Now, we know better.

This is a tale of my mom, and of advances in research and medical treatment.

know better do better quote

Maya Angelou famously said, “Do the best you can until you know better.  Then when you know better, do better.”  This statement can be readily applied to scientific advances in patient care, and in the case of my mother, low back pain.

In the 1980s, when my brother and I were very young, my mom suffered from chronic low back pain.  There was no incident that started her pain, per se, but it was a dull ache that developed into chronic pain over the years.  She was diagnosed with “degenerative disc disease,” and in 1988 had aggressive back surgery, whereby the surgeon fused four of her five lumbar vertebrae together via screws and an eight-inch metal rod.  I have vague memories of visiting her in recovery in an Edmonton hospital, a few hour’s drive from our tiny prairie town of Hughenden, Alberta.  My nine-year-old brain didn’t hold on to many of the details, just that she was in a hospital bed, and I’d never seen my invincible mother, well, not invincible.

She recovered well, and her low back pain was a thing of the past through my ego-centric teenage and young adult years.  And while her history of back pain and surgery didn’t play a conscious role in my decision to become a chiropractor, the irony is not lost on me that I treat patients like her pre-surgical self every day.  I could have helped her, and let me boldly state that she might have avoided back surgery.  You see, she had no radiculopathy (pain down the leg due to pressure on a lumbar spinal nerve), no indicators of disc bulges or herniations, and she was only 38 years old, coincidentally the exact same age that I am now.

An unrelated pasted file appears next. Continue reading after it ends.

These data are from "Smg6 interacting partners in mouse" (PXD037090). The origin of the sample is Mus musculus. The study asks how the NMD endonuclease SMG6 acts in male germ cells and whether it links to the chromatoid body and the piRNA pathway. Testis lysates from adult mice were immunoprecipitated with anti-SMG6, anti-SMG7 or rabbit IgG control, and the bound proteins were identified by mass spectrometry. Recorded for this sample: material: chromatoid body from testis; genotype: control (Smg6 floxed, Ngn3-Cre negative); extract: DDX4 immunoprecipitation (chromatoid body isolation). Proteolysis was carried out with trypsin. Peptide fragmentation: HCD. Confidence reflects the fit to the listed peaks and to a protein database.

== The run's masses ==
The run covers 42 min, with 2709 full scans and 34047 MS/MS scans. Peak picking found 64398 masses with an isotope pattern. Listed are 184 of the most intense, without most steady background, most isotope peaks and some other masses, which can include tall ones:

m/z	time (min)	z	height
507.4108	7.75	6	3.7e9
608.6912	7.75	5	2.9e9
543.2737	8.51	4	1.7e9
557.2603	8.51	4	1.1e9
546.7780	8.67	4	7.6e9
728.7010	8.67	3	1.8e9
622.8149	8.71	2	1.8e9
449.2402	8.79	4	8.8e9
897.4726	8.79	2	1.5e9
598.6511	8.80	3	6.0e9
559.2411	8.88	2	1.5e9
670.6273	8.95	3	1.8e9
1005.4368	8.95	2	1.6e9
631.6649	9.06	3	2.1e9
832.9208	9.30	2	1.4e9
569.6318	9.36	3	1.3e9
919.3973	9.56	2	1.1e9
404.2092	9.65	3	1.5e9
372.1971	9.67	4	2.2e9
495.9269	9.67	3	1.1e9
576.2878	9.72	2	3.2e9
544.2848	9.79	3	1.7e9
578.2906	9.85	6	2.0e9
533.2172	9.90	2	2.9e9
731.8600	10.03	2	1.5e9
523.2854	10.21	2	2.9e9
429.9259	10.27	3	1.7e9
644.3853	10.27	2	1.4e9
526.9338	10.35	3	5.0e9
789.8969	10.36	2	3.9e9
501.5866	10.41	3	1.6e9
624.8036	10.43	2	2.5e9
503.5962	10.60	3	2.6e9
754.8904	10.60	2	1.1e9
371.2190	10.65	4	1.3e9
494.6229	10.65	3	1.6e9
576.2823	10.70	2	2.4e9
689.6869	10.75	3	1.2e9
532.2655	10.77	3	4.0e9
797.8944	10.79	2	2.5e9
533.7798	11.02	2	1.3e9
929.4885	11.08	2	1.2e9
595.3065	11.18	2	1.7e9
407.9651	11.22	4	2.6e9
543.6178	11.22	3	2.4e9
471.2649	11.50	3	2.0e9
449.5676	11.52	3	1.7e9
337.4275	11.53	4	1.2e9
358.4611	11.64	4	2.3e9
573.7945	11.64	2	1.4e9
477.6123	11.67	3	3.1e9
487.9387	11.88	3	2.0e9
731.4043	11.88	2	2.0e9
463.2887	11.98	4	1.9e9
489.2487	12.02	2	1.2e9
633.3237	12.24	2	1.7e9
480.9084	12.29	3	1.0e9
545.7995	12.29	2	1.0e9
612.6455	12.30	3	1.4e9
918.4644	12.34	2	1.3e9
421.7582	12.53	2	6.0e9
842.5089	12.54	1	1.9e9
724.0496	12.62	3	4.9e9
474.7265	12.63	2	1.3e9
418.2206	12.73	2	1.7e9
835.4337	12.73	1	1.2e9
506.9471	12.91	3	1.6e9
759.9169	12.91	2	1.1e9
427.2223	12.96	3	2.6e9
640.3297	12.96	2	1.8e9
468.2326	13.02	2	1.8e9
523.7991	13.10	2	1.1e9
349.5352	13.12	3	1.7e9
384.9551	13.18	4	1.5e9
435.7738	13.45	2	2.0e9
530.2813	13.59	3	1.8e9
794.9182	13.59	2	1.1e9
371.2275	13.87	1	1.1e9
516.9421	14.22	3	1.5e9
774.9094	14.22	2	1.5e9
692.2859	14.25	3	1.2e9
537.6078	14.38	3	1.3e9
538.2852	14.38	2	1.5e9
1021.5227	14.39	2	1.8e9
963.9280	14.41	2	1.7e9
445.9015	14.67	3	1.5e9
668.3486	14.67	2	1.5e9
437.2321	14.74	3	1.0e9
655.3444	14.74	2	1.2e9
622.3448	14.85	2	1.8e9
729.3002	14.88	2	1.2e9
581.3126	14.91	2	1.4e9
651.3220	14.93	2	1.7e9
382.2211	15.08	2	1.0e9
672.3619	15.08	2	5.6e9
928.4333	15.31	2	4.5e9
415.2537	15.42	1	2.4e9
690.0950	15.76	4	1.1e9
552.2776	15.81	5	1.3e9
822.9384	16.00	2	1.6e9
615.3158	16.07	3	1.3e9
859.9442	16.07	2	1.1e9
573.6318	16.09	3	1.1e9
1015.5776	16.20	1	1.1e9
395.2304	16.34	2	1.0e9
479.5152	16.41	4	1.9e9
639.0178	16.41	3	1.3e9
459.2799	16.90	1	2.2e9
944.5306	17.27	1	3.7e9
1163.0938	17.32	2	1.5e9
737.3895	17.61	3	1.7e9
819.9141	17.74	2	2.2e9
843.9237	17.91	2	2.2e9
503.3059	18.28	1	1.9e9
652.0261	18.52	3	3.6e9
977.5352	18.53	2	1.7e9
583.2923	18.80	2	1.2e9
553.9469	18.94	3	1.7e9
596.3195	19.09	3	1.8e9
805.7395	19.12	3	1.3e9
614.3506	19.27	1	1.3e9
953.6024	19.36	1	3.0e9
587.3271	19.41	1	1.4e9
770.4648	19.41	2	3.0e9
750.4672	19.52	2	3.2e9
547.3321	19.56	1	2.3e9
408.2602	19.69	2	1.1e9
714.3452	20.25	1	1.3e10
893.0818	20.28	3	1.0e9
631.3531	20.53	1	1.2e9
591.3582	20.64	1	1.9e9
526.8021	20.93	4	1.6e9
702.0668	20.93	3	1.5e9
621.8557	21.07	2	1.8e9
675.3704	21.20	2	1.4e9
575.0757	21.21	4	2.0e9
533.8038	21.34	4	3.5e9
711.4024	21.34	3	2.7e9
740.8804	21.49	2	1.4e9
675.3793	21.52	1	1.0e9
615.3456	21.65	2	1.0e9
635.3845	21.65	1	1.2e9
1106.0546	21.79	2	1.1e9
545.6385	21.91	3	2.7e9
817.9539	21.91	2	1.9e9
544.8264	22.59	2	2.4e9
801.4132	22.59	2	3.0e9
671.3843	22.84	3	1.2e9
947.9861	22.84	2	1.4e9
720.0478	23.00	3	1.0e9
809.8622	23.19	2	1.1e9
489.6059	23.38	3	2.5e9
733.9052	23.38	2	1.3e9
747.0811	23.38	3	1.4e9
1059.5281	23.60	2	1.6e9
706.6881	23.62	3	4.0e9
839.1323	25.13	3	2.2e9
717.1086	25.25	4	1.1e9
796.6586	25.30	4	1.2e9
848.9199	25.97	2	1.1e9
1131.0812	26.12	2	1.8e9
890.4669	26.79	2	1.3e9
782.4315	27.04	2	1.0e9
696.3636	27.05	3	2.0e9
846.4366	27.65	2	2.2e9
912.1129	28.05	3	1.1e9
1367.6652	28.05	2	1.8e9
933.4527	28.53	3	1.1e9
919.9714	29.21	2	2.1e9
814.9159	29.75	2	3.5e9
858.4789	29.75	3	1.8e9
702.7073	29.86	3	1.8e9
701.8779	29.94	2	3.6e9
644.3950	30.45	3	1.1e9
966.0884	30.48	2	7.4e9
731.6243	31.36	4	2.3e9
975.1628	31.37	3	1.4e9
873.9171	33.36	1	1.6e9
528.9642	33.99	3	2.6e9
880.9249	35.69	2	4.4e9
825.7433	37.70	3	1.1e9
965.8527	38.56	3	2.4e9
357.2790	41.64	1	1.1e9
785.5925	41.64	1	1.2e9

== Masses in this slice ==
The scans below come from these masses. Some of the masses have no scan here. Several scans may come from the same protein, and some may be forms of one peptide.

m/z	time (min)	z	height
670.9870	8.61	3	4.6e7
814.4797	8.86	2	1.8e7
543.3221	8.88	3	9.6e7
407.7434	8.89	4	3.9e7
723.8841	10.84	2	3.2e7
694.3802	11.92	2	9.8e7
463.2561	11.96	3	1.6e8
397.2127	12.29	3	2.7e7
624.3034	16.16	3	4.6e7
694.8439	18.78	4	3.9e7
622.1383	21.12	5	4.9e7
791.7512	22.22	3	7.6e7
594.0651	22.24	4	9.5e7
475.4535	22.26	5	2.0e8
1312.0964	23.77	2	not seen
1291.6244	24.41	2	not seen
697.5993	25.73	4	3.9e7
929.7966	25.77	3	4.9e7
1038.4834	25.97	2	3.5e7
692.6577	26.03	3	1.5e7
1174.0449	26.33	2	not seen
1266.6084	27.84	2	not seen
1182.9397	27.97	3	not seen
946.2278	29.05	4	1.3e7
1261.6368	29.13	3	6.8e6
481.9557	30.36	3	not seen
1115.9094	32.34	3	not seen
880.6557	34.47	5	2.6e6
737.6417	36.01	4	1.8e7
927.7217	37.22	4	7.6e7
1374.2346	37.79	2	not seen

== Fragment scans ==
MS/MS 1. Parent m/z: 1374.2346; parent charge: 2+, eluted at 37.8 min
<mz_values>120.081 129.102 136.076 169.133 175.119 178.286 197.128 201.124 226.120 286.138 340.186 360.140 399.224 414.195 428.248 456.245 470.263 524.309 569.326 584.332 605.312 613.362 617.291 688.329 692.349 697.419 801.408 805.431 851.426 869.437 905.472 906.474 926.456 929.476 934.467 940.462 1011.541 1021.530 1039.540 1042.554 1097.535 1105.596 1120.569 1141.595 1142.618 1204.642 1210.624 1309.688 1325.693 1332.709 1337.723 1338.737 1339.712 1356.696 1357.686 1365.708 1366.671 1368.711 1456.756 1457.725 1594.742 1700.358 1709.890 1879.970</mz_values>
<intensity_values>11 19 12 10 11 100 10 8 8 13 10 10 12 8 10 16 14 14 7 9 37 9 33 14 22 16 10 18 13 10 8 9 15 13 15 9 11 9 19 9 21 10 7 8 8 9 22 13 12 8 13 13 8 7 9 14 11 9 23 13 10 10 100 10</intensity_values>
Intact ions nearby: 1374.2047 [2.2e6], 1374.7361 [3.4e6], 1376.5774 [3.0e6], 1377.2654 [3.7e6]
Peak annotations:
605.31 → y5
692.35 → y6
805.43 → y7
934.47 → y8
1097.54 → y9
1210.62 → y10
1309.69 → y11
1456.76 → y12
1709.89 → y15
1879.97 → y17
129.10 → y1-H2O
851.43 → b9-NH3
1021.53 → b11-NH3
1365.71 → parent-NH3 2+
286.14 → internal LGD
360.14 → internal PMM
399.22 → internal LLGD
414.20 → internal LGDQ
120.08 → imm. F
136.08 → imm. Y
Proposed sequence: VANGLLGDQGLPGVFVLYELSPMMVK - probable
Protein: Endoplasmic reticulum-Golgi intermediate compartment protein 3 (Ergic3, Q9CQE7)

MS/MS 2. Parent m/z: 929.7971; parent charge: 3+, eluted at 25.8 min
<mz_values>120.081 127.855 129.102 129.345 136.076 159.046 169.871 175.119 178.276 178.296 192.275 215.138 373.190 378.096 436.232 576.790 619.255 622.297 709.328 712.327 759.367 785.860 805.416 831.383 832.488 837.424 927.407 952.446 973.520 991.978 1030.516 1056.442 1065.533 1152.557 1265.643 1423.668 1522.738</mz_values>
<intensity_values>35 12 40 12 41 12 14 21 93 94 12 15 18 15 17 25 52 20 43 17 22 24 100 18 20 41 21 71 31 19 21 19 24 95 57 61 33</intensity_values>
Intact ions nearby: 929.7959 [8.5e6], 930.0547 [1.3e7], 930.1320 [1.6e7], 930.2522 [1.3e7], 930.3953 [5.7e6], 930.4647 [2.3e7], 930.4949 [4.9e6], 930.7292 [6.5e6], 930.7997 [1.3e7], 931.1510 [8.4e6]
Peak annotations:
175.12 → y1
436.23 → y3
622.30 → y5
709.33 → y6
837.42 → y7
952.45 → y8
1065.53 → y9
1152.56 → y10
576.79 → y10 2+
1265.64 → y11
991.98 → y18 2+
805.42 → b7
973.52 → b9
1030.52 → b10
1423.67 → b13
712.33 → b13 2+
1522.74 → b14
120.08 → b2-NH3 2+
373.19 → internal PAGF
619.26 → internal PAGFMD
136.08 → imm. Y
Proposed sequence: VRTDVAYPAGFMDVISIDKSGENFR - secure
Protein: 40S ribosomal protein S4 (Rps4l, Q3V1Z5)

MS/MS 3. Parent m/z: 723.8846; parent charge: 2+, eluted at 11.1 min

However, her back pain is back with a vengeance now, thirty years later.  It’s worsened over the last several years, and she now has trouble being on her feet or sitting for prolonged periods of time, and struggles to lift much more than her youngest 21-lb granddaughter. It’s affecting her quality of life, despite regular rehab exercises guided by yours truly, ergonomic modifications, and other conservative treatment measures.  The thing is, for the last thirty years, her body has compensated for the lack of movement through her lumbar spine, and the segments above and below her fusion now show advanced degeneration.  Her movement patterns have changed, her core muscles have changed, her biomechanics have changed.  Her spine does not move well, and as a cumulative result, she is in pain much of the time.